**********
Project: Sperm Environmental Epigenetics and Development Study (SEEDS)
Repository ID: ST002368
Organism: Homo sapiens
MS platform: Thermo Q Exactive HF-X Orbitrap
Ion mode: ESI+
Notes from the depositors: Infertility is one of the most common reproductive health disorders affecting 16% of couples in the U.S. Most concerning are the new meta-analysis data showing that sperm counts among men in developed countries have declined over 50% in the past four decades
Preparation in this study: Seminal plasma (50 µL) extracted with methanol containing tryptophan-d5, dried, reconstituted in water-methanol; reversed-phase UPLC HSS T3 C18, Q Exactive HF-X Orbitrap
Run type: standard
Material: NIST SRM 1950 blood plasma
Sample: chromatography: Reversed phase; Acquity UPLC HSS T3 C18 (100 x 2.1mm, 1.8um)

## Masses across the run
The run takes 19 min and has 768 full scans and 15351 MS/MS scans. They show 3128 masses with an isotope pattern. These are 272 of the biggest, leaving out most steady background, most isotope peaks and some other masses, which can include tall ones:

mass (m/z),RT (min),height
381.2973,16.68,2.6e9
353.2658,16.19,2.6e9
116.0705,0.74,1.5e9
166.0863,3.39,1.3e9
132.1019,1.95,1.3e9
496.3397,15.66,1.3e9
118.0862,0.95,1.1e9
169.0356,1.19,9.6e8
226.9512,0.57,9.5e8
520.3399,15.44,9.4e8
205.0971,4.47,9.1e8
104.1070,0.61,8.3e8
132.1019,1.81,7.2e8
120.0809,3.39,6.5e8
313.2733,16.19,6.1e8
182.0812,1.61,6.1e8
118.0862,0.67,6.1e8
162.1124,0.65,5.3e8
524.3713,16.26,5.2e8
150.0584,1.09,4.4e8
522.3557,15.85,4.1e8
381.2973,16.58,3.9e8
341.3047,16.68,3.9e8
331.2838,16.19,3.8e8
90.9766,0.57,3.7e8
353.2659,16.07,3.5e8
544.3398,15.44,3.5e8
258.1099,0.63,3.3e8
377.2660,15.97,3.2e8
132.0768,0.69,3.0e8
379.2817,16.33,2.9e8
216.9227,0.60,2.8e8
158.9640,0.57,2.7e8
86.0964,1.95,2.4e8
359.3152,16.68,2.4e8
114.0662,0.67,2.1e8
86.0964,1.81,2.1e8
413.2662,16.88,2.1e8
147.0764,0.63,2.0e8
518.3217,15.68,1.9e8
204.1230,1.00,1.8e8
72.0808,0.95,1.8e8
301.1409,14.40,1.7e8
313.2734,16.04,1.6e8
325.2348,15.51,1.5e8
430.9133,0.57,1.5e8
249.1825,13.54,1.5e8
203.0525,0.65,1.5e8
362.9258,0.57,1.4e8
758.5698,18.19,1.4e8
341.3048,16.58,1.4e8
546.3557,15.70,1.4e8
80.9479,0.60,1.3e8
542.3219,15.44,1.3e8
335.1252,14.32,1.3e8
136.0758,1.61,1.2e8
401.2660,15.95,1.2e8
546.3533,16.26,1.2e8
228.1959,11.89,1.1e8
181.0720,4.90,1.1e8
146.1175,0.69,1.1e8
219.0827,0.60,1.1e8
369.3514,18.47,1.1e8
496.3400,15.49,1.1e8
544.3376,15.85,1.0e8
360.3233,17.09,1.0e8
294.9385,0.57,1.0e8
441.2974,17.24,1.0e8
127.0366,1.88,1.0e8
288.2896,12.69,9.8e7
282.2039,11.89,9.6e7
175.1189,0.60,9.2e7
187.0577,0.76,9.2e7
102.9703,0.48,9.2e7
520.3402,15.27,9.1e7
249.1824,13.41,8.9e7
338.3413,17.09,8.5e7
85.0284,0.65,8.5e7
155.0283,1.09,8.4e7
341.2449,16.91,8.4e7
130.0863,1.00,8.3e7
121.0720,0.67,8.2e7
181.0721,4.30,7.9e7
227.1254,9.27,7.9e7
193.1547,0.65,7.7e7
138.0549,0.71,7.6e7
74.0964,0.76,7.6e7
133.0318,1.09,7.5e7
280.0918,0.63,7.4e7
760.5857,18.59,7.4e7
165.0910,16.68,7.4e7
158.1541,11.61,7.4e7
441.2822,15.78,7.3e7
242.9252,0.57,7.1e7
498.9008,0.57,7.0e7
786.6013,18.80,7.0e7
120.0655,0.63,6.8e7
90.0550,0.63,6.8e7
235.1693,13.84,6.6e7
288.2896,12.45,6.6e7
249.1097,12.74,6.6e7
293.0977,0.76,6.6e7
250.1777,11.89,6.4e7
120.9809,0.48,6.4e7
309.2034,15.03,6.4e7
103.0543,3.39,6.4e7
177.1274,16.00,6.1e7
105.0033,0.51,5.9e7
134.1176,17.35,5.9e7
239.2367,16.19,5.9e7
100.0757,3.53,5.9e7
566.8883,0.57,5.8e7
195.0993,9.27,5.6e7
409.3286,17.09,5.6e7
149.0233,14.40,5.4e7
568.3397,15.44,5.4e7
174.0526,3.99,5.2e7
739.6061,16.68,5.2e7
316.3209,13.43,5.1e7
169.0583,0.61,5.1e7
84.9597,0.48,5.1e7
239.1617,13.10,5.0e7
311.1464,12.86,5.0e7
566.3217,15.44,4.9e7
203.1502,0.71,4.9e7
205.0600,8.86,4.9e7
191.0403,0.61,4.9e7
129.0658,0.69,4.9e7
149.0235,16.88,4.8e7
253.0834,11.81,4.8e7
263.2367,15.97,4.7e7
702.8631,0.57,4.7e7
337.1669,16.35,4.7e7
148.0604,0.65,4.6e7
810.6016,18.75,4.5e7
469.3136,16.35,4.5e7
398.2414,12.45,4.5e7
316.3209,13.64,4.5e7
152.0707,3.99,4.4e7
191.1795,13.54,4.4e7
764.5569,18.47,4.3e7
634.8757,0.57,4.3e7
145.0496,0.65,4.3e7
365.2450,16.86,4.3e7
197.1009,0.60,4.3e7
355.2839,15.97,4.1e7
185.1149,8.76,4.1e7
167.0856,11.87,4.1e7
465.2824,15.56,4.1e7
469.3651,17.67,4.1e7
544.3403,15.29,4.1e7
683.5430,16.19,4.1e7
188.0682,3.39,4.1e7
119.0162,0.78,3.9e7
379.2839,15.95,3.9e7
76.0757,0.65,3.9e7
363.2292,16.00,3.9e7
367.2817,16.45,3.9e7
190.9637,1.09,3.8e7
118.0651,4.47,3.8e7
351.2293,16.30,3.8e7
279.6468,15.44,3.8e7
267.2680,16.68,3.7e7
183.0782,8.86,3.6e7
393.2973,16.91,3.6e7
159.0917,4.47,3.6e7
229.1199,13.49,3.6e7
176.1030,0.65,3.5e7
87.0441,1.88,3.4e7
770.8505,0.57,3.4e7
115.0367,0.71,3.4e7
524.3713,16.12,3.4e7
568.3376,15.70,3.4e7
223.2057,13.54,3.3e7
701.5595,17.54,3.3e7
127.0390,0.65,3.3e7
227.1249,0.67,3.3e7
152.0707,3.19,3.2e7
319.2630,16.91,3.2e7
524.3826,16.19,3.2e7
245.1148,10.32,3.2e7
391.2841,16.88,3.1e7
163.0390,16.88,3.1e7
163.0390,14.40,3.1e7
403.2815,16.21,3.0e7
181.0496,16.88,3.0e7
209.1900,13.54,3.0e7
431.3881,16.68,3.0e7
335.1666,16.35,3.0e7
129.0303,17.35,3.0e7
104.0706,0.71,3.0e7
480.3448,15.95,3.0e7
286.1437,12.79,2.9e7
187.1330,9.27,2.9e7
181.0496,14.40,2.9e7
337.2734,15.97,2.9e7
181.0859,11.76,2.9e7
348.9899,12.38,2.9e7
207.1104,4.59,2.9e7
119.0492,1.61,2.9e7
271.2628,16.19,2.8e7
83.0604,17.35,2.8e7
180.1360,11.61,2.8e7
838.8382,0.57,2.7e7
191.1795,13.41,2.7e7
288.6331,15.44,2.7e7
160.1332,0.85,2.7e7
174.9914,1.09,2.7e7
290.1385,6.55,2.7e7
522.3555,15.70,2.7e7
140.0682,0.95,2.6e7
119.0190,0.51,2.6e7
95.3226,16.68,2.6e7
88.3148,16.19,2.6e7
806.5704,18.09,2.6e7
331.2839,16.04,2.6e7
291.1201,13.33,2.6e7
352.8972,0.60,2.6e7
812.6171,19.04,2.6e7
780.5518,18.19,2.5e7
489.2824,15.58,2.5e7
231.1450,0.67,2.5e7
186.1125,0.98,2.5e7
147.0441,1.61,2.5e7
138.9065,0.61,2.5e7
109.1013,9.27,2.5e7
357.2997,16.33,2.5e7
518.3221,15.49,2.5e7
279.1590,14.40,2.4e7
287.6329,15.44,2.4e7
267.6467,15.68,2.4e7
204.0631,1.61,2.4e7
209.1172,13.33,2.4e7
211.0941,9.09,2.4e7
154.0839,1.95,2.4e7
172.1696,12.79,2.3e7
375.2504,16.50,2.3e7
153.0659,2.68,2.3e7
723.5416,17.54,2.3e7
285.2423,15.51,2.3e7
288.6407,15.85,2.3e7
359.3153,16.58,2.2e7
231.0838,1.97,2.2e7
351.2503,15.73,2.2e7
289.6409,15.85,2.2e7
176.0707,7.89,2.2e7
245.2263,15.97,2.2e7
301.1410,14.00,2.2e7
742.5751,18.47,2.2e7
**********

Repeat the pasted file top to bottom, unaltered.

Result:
Project: Sperm Environmental Epigenetics and Development Study (SEEDS)
Repository ID: ST002368
Organism: Homo sapiens
MS platform: Thermo Q Exactive HF-X Orbitrap
Ion mode: ESI+
Notes from the depositors: Infertility is one of the most common reproductive health disorders affecting 16% of couples in the U.S. Most concerning are the new meta-analysis data showing that sperm counts among men in developed countries have declined over 50% in the past four decades
Preparation in this study: Seminal plasma (50 µL) extracted with methanol containing tryptophan-d5, dried, reconstituted in water-methanol; reversed-phase UPLC HSS T3 C18, Q Exactive HF-X Orbitrap
Run type: standard
Material: NIST SRM 1950 blood plasma
Sample: chromatography: Reversed phase; Acquity UPLC HSS T3 C18 (100 x 2.1mm, 1.8um)

## Masses across the run
The run takes 19 min and has 768 full scans and 15351 MS/MS scans. They show 3128 masses with an isotope pattern. These are 272 of the biggest, leaving out most steady background, most isotope peaks and some other masses, which can include tall ones:

mass (m/z),RT (min),height
381.2973,16.68,2.6e9
353.2658,16.19,2.6e9
116.0705,0.74,1.5e9
166.0863,3.39,1.3e9
132.1019,1.95,1.3e9
496.3397,15.66,1.3e9
118.0862,0.95,1.1e9
169.0356,1.19,9.6e8
226.9512,0.57,9.5e8
520.3399,15.44,9.4e8
205.0971,4.47,9.1e8
104.1070,0.61,8.3e8
132.1019,1.81,7.2e8
120.0809,3.39,6.5e8
313.2733,16.19,6.1e8
182.0812,1.61,6.1e8
118.0862,0.67,6.1e8
162.1124,0.65,5.3e8
524.3713,16.26,5.2e8
150.0584,1.09,4.4e8
522.3557,15.85,4.1e8
381.2973,16.58,3.9e8
341.3047,16.68,3.9e8
331.2838,16.19,3.8e8
90.9766,0.57,3.7e8
353.2659,16.07,3.5e8
544.3398,15.44,3.5e8
258.1099,0.63,3.3e8
377.2660,15.97,3.2e8
132.0768,0.69,3.0e8
379.2817,16.33,2.9e8
216.9227,0.60,2.8e8
158.9640,0.57,2.7e8
86.0964,1.95,2.4e8
359.3152,16.68,2.4e8
114.0662,0.67,2.1e8
86.0964,1.81,2.1e8
413.2662,16.88,2.1e8
147.0764,0.63,2.0e8
518.3217,15.68,1.9e8
204.1230,1.00,1.8e8
72.0808,0.95,1.8e8
301.1409,14.40,1.7e8
313.2734,16.04,1.6e8
325.2348,15.51,1.5e8
430.9133,0.57,1.5e8
249.1825,13.54,1.5e8
203.0525,0.65,1.5e8
362.9258,0.57,1.4e8
758.5698,18.19,1.4e8
341.3048,16.58,1.4e8
546.3557,15.70,1.4e8
80.9479,0.60,1.3e8
542.3219,15.44,1.3e8
335.1252,14.32,1.3e8
136.0758,1.61,1.2e8
401.2660,15.95,1.2e8
546.3533,16.26,1.2e8
228.1959,11.89,1.1e8
181.0720,4.90,1.1e8
146.1175,0.69,1.1e8
219.0827,0.60,1.1e8
369.3514,18.47,1.1e8
496.3400,15.49,1.1e8
544.3376,15.85,1.0e8
360.3233,17.09,1.0e8
294.9385,0.57,1.0e8
441.2974,17.24,1.0e8
127.0366,1.88,1.0e8
288.2896,12.69,9.8e7
282.2039,11.89,9.6e7
175.1189,0.60,9.2e7
187.0577,0.76,9.2e7
102.9703,0.48,9.2e7
520.3402,15.27,9.1e7
249.1824,13.41,8.9e7
338.3413,17.09,8.5e7
85.0284,0.65,8.5e7
155.0283,1.09,8.4e7
341.2449,16.91,8.4e7
130.0863,1.00,8.3e7
121.0720,0.67,8.2e7
181.0721,4.30,7.9e7
227.1254,9.27,7.9e7
193.1547,0.65,7.7e7
138.0549,0.71,7.6e7
74.0964,0.76,7.6e7
133.0318,1.09,7.5e7
280.0918,0.63,7.4e7
760.5857,18.59,7.4e7
165.0910,16.68,7.4e7
158.1541,11.61,7.4e7
441.2822,15.78,7.3e7
242.9252,0.57,7.1e7
498.9008,0.57,7.0e7
786.6013,18.80,7.0e7
120.0655,0.63,6.8e7
90.0550,0.63,6.8e7
235.1693,13.84,6.6e7
288.2896,12.45,6.6e7
249.1097,12.74,6.6e7
293.0977,0.76,6.6e7
250.1777,11.89,6.4e7
120.9809,0.48,6.4e7
309.2034,15.03,6.4e7
103.0543,3.39,6.4e7
177.1274,16.00,6.1e7
105.0033,0.51,5.9e7
134.1176,17.35,5.9e7
239.2367,16.19,5.9e7
100.0757,3.53,5.9e7
566.8883,0.57,5.8e7
195.0993,9.27,5.6e7
409.3286,17.09,5.6e7
149.0233,14.40,5.4e7
568.3397,15.44,5.4e7
174.0526,3.99,5.2e7
739.6061,16.68,5.2e7
316.3209,13.43,5.1e7
169.0583,0.61,5.1e7
84.9597,0.48,5.1e7
239.1617,13.10,5.0e7
311.1464,12.86,5.0e7
566.3217,15.44,4.9e7
203.1502,0.71,4.9e7
205.0600,8.86,4.9e7
191.0403,0.61,4.9e7
129.0658,0.69,4.9e7
149.0235,16.88,4.8e7
253.0834,11.81,4.8e7
263.2367,15.97,4.7e7
702.8631,0.57,4.7e7
337.1669,16.35,4.7e7
148.0604,0.65,4.6e7
810.6016,18.75,4.5e7
469.3136,16.35,4.5e7
398.2414,12.45,4.5e7
316.3209,13.64,4.5e7
152.0707,3.99,4.4e7
191.1795,13.54,4.4e7
764.5569,18.47,4.3e7
634.8757,0.57,4.3e7
145.0496,0.65,4.3e7
365.2450,16.86,4.3e7
197.1009,0.60,4.3e7
355.2839,15.97,4.1e7
185.1149,8.76,4.1e7
167.0856,11.87,4.1e7
465.2824,15.56,4.1e7
469.3651,17.67,4.1e7
544.3403,15.29,4.1e7
683.5430,16.19,4.1e7
188.0682,3.39,4.1e7
119.0162,0.78,3.9e7
379.2839,15.95,3.9e7
76.0757,0.65,3.9e7
363.2292,16.00,3.9e7
367.2817,16.45,3.9e7
190.9637,1.09,3.8e7
118.0651,4.47,3.8e7
351.2293,16.30,3.8e7
279.6468,15.44,3.8e7
267.2680,16.68,3.7e7
183.0782,8.86,3.6e7
393.2973,16.91,3.6e7
159.0917,4.47,3.6e7
229.1199,13.49,3.6e7
176.1030,0.65,3.5e7
87.0441,1.88,3.4e7
770.8505,0.57,3.4e7
115.0367,0.71,3.4e7
524.3713,16.12,3.4e7
568.3376,15.70,3.4e7
223.2057,13.54,3.3e7
701.5595,17.54,3.3e7
127.0390,0.65,3.3e7
227.1249,0.67,3.3e7
152.0707,3.19,3.2e7
319.2630,16.91,3.2e7
524.3826,16.19,3.2e7
245.1148,10.32,3.2e7
391.2841,16.88,3.1e7
163.0390,16.88,3.1e7
163.0390,14.40,3.1e7
403.2815,16.21,3.0e7
181.0496,16.88,3.0e7
209.1900,13.54,3.0e7
431.3881,16.68,3.0e7
335.1666,16.35,3.0e7
129.0303,17.35,3.0e7
104.0706,0.71,3.0e7
480.3448,15.95,3.0e7
286.1437,12.79,2.9e7
187.1330,9.27,2.9e7
181.0496,14.40,2.9e7
337.2734,15.97,2.9e7
181.0859,11.76,2.9e7
348.9899,12.38,2.9e7
207.1104,4.59,2.9e7
119.0492,1.61,2.9e7
271.2628,16.19,2.8e7
83.0604,17.35,2.8e7
180.1360,11.61,2.8e7
838.8382,0.57,2.7e7
191.1795,13.41,2.7e7
288.6331,15.44,2.7e7
160.1332,0.85,2.7e7
174.9914,1.09,2.7e7
290.1385,6.55,2.7e7
522.3555,15.70,2.7e7
140.0682,0.95,2.6e7
119.0190,0.51,2.6e7
95.3226,16.68,2.6e7
88.3148,16.19,2.6e7
806.5704,18.09,2.6e7
331.2839,16.04,2.6e7
291.1201,13.33,2.6e7
352.8972,0.60,2.6e7
812.6171,19.04,2.6e7
780.5518,18.19,2.5e7
489.2824,15.58,2.5e7
231.1450,0.67,2.5e7
186.1125,0.98,2.5e7
147.0441,1.61,2.5e7
138.9065,0.61,2.5e7
109.1013,9.27,2.5e7
357.2997,16.33,2.5e7
518.3221,15.49,2.5e7
279.1590,14.40,2.4e7
287.6329,15.44,2.4e7
267.6467,15.68,2.4e7
204.0631,1.61,2.4e7
209.1172,13.33,2.4e7
211.0941,9.09,2.4e7
154.0839,1.95,2.4e7
172.1696,12.79,2.3e7
375.2504,16.50,2.3e7
153.0659,2.68,2.3e7
723.5416,17.54,2.3e7
285.2423,15.51,2.3e7
288.6407,15.85,2.3e7
359.3153,16.58,2.2e7
231.0838,1.97,2.2e7
351.2503,15.73,2.2e7
289.6409,15.85,2.2e7
176.0707,7.89,2.2e7
245.2263,15.97,2.2e7
301.1410,14.00,2.2e7
742.5751,18.47,2.2e7